So all in all, I really can't see how you could possibly maintain that Lancasters (let alone B29's with their smaller payload) offered more bang for your bucks. Though perhaps, more importantly, we are also missing the point a touch, as what needs to be factored into this is the true long term value of maintaining the moral high ground, by not lowering yourself to your enemies' standards and indulging in the deliberate bombing of civilians in the first place, and that is quite priceless.

      Finally, sorry to pick at your whole posting, but I personally see no evidence for the argument that carpet bombing large conurbations really does lessen resistance. In fact, wherever you get a city that's been bombed flat, you tend to find that resistance is truly bitter and resolute when ground forces move in (Stalingrad and Berlin spring readily to mind), and do remember that Hitler and Goering subscribed to your view during the Blitz, and that didn't work out particularly effective for them either.

    17. Brycce Krick

      i enjoy seeing my failed argument picked apart and shown to me as a failure of my own internet skills, thanks. (im not being a sarcastic dick, i really mean it). hitler had the wrong idea. you cant expect to carpet bomb someone who is already broken down and crushed, it serves no purpose. and the german philosophy of "quality over quantity" didn't work for them either, but the US army follows that doctrine, and they seem quite successful. if a city is bombed flat, like the german city of dresden, there isnt anywhere for the enemy to hide, thus being easy targets, or dead from the bombing.

  19. Patrick Smith

    I can't believe lawyers are feeling sorry for Saddam's outcome. Come on they went to school, higher education, big bucks, ivy league, should of known. History repeats itself. Absolute power corrupts absolute.

  20. TheDanishViking

    So in order to prevent Saddam from killing innocent people we started a war that so far(!) has resulted in 200,000 dead civilians.

    1. Fabien L

      We is a broad term, there was considerable opposition to the war all over the world including in countries that provided forces for the invasion and even at the U.N. I clearly remember France being strongly against it and the renaming of french fries to "liberty" fries or "freedom" fries.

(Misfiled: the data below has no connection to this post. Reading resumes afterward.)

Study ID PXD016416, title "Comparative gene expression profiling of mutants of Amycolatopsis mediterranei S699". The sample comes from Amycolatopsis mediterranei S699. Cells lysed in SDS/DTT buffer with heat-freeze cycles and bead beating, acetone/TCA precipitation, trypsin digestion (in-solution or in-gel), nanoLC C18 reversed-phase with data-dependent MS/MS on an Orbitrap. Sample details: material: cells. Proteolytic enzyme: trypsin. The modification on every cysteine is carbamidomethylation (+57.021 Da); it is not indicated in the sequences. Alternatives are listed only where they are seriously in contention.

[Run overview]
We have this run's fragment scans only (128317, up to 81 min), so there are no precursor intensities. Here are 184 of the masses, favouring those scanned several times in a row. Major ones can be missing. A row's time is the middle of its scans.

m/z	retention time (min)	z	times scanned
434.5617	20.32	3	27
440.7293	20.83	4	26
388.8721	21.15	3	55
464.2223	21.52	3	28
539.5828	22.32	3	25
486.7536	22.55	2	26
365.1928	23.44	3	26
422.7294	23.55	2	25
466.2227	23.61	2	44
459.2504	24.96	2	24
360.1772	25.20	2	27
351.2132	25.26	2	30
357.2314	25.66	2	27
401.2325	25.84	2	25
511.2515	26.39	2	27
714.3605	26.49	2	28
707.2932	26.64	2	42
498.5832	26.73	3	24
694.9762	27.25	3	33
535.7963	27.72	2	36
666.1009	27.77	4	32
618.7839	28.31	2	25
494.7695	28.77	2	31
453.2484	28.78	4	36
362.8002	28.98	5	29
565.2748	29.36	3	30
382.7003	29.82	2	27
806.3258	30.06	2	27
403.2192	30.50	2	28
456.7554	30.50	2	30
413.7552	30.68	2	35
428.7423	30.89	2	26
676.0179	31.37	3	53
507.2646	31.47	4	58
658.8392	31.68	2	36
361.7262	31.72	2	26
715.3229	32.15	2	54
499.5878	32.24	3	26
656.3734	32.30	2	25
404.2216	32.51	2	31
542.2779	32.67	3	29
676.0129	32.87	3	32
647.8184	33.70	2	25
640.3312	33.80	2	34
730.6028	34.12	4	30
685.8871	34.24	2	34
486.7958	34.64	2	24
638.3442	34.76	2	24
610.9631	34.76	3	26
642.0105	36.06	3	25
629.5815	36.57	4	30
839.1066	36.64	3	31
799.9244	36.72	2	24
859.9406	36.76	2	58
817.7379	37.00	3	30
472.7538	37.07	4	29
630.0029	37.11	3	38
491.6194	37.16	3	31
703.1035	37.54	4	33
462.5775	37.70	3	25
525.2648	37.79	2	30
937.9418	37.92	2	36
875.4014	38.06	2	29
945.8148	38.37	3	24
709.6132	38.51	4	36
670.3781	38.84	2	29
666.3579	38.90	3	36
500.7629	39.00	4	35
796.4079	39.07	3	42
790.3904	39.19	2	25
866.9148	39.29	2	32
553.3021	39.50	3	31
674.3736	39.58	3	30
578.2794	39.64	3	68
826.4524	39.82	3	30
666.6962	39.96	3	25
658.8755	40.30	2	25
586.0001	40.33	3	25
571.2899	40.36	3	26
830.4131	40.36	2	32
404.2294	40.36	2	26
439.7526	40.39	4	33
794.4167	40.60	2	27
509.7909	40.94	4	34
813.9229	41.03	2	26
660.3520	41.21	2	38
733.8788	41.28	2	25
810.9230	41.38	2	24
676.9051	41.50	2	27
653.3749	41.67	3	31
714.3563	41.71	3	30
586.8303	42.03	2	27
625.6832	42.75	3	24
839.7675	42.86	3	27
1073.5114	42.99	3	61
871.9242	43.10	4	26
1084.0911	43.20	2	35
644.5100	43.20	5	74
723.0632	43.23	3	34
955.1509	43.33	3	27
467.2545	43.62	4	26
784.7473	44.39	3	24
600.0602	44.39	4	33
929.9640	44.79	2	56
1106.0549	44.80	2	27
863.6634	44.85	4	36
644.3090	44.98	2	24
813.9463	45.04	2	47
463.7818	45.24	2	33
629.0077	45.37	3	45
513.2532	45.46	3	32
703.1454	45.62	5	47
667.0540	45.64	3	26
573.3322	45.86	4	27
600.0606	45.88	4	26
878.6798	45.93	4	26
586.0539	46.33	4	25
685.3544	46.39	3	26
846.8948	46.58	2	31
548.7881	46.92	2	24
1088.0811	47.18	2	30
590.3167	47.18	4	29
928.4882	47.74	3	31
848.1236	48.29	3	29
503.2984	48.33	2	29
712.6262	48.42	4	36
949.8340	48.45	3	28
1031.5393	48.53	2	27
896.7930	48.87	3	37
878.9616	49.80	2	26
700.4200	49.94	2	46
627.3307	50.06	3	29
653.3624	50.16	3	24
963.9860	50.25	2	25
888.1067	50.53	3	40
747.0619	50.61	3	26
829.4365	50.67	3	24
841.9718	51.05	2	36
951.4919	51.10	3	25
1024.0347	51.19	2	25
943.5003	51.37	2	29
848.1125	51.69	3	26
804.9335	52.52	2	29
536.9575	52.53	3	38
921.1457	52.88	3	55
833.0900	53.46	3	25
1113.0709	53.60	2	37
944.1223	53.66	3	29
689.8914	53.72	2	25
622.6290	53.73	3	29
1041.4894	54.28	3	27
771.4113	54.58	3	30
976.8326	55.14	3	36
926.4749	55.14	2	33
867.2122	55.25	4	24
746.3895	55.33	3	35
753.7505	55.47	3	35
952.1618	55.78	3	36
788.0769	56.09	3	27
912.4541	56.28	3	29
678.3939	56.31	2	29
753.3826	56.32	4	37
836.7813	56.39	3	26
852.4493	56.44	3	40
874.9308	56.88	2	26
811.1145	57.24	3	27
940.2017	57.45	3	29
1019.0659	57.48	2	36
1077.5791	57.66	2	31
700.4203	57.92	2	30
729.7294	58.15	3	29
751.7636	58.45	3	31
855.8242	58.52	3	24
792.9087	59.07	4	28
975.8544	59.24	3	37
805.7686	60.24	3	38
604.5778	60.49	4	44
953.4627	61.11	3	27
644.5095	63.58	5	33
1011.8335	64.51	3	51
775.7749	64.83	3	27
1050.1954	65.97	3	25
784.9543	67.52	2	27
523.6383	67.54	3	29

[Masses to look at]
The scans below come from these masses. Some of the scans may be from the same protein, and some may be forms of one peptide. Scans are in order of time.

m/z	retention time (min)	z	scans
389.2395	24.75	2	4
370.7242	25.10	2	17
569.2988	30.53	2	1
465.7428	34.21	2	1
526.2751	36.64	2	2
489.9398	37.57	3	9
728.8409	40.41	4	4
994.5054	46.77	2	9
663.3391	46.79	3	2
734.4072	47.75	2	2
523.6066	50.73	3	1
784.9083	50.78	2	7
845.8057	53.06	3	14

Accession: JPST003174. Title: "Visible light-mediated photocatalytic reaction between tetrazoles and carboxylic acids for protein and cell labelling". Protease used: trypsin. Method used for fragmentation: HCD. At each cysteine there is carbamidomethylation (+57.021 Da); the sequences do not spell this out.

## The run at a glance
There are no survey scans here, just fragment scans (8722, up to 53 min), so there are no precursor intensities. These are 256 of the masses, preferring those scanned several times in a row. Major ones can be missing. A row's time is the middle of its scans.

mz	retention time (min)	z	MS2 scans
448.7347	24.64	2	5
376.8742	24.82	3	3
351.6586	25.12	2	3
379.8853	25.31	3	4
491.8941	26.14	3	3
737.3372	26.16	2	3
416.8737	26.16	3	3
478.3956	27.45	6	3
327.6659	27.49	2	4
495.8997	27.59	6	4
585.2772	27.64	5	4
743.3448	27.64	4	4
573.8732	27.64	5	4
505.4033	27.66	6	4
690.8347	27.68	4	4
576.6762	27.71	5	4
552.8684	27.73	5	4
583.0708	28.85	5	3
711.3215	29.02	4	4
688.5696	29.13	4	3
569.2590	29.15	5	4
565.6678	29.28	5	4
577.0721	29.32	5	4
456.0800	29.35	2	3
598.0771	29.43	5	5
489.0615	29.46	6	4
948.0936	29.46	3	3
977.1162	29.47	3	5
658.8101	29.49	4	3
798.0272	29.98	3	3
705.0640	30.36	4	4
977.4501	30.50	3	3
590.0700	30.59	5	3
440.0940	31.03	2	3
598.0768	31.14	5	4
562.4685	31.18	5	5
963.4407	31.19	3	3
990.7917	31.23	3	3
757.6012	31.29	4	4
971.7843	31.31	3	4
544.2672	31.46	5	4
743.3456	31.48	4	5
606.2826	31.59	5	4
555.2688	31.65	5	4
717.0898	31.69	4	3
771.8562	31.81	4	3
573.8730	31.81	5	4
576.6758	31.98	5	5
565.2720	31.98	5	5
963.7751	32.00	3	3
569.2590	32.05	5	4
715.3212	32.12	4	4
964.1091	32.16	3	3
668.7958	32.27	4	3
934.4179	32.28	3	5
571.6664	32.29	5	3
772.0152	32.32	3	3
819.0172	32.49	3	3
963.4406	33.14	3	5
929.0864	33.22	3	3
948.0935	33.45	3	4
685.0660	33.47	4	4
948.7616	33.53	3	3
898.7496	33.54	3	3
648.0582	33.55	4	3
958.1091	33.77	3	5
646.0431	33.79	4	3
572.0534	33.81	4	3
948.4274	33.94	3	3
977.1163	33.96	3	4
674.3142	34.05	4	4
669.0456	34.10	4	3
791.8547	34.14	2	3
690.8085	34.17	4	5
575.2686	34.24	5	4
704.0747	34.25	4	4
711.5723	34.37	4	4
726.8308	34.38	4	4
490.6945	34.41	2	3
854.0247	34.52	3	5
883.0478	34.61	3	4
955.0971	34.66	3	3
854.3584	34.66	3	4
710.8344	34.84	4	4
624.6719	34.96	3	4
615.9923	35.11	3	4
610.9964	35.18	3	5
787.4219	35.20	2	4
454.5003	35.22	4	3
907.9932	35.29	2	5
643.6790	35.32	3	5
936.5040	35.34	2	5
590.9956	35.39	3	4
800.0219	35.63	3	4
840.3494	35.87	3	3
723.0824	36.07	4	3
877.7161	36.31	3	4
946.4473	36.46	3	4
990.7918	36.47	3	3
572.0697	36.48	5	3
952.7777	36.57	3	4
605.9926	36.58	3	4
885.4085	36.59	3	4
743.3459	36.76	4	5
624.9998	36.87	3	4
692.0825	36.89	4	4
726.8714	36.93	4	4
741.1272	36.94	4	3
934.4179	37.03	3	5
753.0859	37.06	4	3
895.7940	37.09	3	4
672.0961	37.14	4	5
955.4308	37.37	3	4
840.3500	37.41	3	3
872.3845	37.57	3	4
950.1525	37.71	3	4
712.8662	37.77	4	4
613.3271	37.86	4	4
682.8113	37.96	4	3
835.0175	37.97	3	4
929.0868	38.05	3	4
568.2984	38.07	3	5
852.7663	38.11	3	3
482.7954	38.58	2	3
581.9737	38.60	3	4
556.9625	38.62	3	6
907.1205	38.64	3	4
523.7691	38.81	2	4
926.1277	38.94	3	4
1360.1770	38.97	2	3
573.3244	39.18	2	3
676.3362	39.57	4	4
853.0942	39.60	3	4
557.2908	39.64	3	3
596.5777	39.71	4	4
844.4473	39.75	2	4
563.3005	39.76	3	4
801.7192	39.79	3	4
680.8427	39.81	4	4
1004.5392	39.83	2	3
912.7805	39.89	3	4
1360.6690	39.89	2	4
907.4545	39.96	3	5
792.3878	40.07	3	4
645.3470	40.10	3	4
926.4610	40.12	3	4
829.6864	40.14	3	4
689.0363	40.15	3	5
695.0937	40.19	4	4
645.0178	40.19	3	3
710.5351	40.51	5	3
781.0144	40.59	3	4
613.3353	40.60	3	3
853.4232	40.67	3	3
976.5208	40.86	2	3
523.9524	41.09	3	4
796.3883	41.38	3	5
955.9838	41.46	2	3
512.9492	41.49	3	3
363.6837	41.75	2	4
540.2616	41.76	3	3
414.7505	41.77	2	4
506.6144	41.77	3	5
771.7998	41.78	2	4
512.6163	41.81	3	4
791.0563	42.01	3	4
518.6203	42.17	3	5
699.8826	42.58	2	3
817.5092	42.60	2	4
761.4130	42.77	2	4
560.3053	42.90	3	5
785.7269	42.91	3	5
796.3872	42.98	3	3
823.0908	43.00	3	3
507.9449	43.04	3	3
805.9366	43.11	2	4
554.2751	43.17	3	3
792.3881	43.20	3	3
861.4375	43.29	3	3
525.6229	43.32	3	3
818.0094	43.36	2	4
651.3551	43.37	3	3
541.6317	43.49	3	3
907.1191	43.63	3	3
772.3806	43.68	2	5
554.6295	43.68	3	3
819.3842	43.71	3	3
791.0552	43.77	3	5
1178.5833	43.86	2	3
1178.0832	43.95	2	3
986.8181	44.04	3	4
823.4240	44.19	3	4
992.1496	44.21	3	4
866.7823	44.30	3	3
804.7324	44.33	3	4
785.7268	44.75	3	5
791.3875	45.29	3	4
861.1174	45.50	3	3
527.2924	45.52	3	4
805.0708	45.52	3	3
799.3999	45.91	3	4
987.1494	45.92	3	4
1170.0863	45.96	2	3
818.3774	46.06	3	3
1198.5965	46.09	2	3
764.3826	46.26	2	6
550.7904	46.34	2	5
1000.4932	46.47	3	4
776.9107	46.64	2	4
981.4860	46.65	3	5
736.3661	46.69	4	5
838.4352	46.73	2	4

2. TheDanishViking

      You are right. Denmark (my country) had troops on the ground in Iraq and also Afghanistan. In retrospect I think the French were right. What a total waste of time, money, focus and of cause lives. Just plain stupid.

    3. Fabien L

      I agree Iraq was futile. Afghanistan was different since that is where the terrorists had training bases and it had been invaded by the Talibans, a foreign force mainly based in Pakistan. That intervention was justified though how it was done is questionable.

    4. TheDanishViking

      Not so sure I agree. If there were terrorist trainingbases in Afghanistan (which I believe there were) then I am pretty sure the US air force and special units destroyed them in the first days/weeks/months after 9-11. Why invade the country?! Secondly, the whole problem in Afghanistan is to discriminate between "taliban", "terrorists", "clans", "drug-smuglers", "average criminals" and "(opium)farmers". To this day it is impossible for anybody to define these terms. Third, it was also obvious from the beginning that any terrorists would just run into Pakistan and hide which they did. Also, I am not sure what you mean by "invaded by taliban"? Taliban is an integrated part of Afghanistan. Not a foreign invading group...

    5. Fabien L

      Obviously, the US Air Force didn't destroy the cave bases since they had to send troops to track Ben Laden.

      The Taliban movement traces its origin to the Pakistani-trained
      mujahideen in northern Pakistan, during the Soviet war in Afghanistan and has close ties to Jamiat Ulema-e-Islam. According to Pakistani Afghanistan expert Ahmed Rashid,
      "between 1994 and 1999, an estimated 80,000 to 100,000 Pakistanis